As you can see from the livestream, I took a look at the Great Weapon Fighter – and while I’m much more a cleric kind of girl, it was pretty fun. It definitely feels differently than the rogue does – as I’ve said before, the rogue is a finely controlled scalpel to the
GWF’s heavy artillery. While the GWF does have several abilities that zip it across the battlefield, it is definitely a heavy fighter – I ended up just aiming in the general direction I wanted to go, hitting my attacks and hoping I had compensated for my enemy’s movement because once I started swinging I was not changing course. Which captures the feel of swinging a huge and heavy sword that’s as tall as I am quite well, so far as I’m concerned!
If you want to see the differences, I put up a quickie GWF video yesterday. And here’s the
Trickster Rogue Montage:

About Pherephassa 213 Articles
Pherephassa has been creeping around the etherspace long enough to have remorted so often that not even she can recall her original form. She loves sandboxes, challenges, chain mail bikinis and dungeons so large they take weeks, months or even years to fully explore. Currently seeking an MMO home, she can often be found on the side of the road, begging game designers for death penalties and slow leveling curves.


  1. P, your Gauntlet Foundry quest was a blast. Short, sweet, and great practice. I need to do it again, and you should design some more. :)

    I’m in a quandary. It’s going to be a tough decision deciding what character class to concentrate on at launch. I think of the three classes I’ve tried, I’m having the most fun with the Trickster Rogue. The special abilities are as fun to use as they are to watch. The problem is, my heart is really with the Control Wizard, even if I do hate the silly looking default stance of the outstretched arm. Hopefully Cryptic will give us options on default stances at launch, like they do with STO. In the meantime I may revisit the Control Wizard tomorrow. A Pirate hat???? I want a pointy Gandalf hat! lol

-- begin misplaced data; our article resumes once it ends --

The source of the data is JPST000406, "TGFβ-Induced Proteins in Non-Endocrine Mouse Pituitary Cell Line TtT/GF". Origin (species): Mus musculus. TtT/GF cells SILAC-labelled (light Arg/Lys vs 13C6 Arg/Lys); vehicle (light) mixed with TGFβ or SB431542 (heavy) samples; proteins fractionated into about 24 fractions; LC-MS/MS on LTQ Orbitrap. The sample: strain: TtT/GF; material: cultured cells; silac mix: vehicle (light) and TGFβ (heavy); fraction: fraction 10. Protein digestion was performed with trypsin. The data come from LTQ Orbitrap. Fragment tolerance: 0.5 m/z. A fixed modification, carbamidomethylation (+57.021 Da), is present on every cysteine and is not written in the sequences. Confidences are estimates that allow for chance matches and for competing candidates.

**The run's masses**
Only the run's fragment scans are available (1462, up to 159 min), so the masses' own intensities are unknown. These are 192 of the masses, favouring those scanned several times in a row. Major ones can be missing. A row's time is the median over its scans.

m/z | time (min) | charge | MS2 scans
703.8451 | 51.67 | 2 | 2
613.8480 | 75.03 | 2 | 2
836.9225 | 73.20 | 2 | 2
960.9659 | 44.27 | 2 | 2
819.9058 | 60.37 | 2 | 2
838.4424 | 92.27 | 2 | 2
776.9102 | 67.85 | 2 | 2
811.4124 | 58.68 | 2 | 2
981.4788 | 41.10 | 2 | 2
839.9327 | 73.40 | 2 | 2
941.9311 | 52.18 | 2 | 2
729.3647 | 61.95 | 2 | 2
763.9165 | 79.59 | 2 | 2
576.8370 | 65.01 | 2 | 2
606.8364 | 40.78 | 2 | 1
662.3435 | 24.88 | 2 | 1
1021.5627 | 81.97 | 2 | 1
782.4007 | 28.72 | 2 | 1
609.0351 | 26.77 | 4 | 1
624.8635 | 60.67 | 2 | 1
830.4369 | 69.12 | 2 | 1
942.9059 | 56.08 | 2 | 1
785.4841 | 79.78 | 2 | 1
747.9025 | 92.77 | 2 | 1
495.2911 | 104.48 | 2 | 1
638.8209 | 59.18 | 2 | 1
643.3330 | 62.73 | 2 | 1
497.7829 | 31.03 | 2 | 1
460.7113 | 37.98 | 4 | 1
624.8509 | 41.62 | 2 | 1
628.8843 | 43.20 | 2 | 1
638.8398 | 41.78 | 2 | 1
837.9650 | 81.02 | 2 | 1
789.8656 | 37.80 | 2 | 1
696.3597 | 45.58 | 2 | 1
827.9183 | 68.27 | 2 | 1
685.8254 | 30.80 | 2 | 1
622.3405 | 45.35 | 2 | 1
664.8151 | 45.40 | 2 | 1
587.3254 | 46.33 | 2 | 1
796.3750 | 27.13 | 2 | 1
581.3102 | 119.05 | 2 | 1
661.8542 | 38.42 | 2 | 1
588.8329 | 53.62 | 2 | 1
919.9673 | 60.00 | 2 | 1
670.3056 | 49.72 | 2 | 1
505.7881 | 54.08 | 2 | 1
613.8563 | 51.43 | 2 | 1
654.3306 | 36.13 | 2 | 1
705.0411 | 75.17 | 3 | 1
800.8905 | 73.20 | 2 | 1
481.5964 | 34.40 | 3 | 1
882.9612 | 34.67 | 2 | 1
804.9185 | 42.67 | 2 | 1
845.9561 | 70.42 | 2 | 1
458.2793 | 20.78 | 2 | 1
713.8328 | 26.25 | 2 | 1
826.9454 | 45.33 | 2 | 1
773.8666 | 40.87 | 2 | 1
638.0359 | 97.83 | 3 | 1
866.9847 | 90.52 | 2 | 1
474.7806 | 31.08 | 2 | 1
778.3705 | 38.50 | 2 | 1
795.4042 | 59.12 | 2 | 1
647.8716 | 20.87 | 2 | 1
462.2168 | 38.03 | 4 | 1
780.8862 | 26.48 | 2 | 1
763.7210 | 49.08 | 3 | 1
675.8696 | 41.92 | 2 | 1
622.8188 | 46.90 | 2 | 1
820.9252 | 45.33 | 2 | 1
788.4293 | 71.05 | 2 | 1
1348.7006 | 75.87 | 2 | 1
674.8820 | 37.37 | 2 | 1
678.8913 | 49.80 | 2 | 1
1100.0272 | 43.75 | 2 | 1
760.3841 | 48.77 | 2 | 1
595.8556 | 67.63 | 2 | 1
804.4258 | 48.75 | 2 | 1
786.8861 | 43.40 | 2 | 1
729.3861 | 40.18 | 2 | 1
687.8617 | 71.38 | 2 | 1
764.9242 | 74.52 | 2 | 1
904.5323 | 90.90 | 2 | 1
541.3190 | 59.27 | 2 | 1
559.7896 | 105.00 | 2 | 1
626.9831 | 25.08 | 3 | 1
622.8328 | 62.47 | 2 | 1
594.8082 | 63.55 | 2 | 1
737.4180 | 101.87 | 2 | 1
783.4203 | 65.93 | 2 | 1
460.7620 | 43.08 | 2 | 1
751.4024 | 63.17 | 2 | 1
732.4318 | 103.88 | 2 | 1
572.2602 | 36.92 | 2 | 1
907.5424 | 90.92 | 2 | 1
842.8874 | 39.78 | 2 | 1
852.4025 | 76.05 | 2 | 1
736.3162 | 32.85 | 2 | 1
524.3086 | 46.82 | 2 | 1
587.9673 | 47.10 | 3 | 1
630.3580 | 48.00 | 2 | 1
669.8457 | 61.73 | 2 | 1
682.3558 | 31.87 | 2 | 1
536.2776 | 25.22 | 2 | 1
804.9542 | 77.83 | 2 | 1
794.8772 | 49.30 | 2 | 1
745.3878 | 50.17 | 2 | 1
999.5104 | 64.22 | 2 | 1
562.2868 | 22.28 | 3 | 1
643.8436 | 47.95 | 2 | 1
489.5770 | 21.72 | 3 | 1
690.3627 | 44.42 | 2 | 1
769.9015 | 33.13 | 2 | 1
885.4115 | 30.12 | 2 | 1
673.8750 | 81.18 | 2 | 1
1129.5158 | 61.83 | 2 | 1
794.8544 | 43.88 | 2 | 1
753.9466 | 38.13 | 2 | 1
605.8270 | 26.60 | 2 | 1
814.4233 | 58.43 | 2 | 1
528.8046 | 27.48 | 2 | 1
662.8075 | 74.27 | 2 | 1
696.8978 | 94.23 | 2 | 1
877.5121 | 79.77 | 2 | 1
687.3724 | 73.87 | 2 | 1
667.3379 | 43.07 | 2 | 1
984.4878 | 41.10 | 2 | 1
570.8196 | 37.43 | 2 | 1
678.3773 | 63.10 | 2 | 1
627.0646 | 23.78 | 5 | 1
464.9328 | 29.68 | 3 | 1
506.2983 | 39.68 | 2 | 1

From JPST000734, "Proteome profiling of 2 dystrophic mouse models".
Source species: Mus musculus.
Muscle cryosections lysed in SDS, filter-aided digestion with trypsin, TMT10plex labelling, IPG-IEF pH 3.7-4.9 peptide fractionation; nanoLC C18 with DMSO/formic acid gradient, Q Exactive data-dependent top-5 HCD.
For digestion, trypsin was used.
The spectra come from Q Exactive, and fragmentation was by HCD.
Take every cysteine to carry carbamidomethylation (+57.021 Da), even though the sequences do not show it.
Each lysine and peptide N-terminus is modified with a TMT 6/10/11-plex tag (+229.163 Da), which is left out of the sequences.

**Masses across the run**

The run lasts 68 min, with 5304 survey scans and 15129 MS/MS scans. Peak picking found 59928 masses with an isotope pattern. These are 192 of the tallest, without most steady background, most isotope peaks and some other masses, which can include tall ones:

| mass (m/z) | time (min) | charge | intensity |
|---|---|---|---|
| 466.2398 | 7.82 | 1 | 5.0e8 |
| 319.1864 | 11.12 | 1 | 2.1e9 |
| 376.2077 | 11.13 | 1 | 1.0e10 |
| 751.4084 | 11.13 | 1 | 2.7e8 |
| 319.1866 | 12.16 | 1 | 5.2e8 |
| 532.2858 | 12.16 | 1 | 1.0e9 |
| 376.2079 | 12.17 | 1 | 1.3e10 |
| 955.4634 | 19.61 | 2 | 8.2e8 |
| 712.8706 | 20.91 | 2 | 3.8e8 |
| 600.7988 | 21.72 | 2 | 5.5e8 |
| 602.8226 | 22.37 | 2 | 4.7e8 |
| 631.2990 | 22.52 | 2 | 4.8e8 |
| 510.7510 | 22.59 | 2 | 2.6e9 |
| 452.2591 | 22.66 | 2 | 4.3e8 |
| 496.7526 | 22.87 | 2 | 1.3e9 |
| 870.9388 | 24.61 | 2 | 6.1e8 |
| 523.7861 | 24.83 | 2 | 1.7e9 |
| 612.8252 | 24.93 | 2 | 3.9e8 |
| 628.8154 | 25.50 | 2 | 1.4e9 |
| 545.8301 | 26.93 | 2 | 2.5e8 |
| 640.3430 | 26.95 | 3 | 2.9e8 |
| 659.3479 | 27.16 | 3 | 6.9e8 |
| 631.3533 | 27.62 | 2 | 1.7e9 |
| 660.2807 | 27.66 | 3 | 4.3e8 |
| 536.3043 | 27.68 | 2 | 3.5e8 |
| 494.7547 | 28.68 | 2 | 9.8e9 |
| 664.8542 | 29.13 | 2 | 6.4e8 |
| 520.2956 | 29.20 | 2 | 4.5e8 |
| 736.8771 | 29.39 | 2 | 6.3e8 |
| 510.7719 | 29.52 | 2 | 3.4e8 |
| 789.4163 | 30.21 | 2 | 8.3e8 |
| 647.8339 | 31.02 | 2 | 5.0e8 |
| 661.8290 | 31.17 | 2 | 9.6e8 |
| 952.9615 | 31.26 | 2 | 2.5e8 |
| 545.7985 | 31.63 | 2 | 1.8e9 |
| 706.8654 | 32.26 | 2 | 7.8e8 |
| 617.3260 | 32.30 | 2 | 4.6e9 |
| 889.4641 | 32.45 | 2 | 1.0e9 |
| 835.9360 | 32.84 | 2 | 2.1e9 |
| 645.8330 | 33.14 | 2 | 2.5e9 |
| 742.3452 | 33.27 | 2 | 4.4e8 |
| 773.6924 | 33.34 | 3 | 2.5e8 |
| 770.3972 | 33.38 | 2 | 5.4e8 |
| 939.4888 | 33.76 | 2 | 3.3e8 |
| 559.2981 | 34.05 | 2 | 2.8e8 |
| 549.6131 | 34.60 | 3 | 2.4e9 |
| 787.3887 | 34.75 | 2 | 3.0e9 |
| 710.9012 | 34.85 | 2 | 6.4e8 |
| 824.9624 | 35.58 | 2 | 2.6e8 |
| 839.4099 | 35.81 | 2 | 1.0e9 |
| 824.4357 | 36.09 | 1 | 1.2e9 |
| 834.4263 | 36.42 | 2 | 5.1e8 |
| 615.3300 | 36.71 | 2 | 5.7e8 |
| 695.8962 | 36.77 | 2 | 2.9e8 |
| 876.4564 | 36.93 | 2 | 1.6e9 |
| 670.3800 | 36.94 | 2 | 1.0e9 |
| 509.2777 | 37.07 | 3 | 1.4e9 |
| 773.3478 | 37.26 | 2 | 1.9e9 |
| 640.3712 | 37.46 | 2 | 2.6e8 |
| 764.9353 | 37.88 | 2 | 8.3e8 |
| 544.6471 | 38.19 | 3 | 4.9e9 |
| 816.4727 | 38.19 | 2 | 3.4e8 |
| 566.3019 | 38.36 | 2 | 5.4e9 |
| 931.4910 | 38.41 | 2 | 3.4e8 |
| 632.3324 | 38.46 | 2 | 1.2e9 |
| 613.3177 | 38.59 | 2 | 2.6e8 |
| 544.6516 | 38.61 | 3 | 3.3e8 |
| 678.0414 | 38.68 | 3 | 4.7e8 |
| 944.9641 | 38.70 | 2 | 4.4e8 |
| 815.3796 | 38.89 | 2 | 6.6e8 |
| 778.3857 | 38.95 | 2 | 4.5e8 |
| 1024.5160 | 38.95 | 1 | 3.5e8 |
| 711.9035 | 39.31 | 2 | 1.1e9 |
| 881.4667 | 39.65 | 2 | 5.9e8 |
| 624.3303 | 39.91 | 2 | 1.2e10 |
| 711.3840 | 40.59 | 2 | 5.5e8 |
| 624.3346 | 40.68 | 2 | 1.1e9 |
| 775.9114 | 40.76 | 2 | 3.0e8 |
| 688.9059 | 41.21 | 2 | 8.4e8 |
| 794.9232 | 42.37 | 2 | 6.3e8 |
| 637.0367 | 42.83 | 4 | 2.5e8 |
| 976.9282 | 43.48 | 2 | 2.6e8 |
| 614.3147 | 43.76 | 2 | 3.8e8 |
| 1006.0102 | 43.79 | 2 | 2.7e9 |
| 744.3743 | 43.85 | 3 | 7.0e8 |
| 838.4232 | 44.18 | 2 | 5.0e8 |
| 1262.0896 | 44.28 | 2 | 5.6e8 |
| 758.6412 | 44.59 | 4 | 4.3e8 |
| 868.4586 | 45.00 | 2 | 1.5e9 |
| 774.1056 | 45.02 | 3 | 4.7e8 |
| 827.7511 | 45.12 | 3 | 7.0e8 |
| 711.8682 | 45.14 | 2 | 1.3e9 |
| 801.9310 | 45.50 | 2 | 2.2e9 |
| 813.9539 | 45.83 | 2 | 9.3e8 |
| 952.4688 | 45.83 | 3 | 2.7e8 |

2. Hey P, after playing it extensively in the wee hours of the morning, I see my criticism of the character postures wasn’t entirely correct, though I still think Cyrptic should allow you to choose from a wide range of default posture choices like they do in STO. Also, after revisiting the control wizard I can see now that I was doing some things wrong when I first tried it. Still though, I do think the Rogue is maybe a better character class at start because the early Rogue can handle multiple attackers better than the early Wizard can. Hopefully though this will change as my Wizard levels up.

  3. OK P, I’m finished with my NW ‘test drive’ and for the most part am very pleased with the game. The combat is definitely its strong point, its fast paced and a lot of fun. Also, the game does seem very casual player friendly. I didn’t see too much in the way of complex ‘builds’ like you find in Guild Wars 2 and (especially) The Secret World. My only real complaints are purely cosmetic. Of the three character classes I created, the only one I was happy with in the way of appearance was my Rogue. In fact I tried creating a Wizard three different times from scratch and was never really happy with any of them. Also, the clothes (apart from the casual finery you can buy with Zen) were pretty dreadful. Even at level 13 I still thought my Wizard looked like a tramp. I mean, I want silken flowing sorceress gowns. ;) Hopefully either better clothes are available at higher levels, or were just left out of the beta. Anyway, I’m definitely looking forward to launch and have decided to make the Control Wizard my starting character, and I suppose I’ll just have to keep redoing her until I find a look I’m happy with. ;)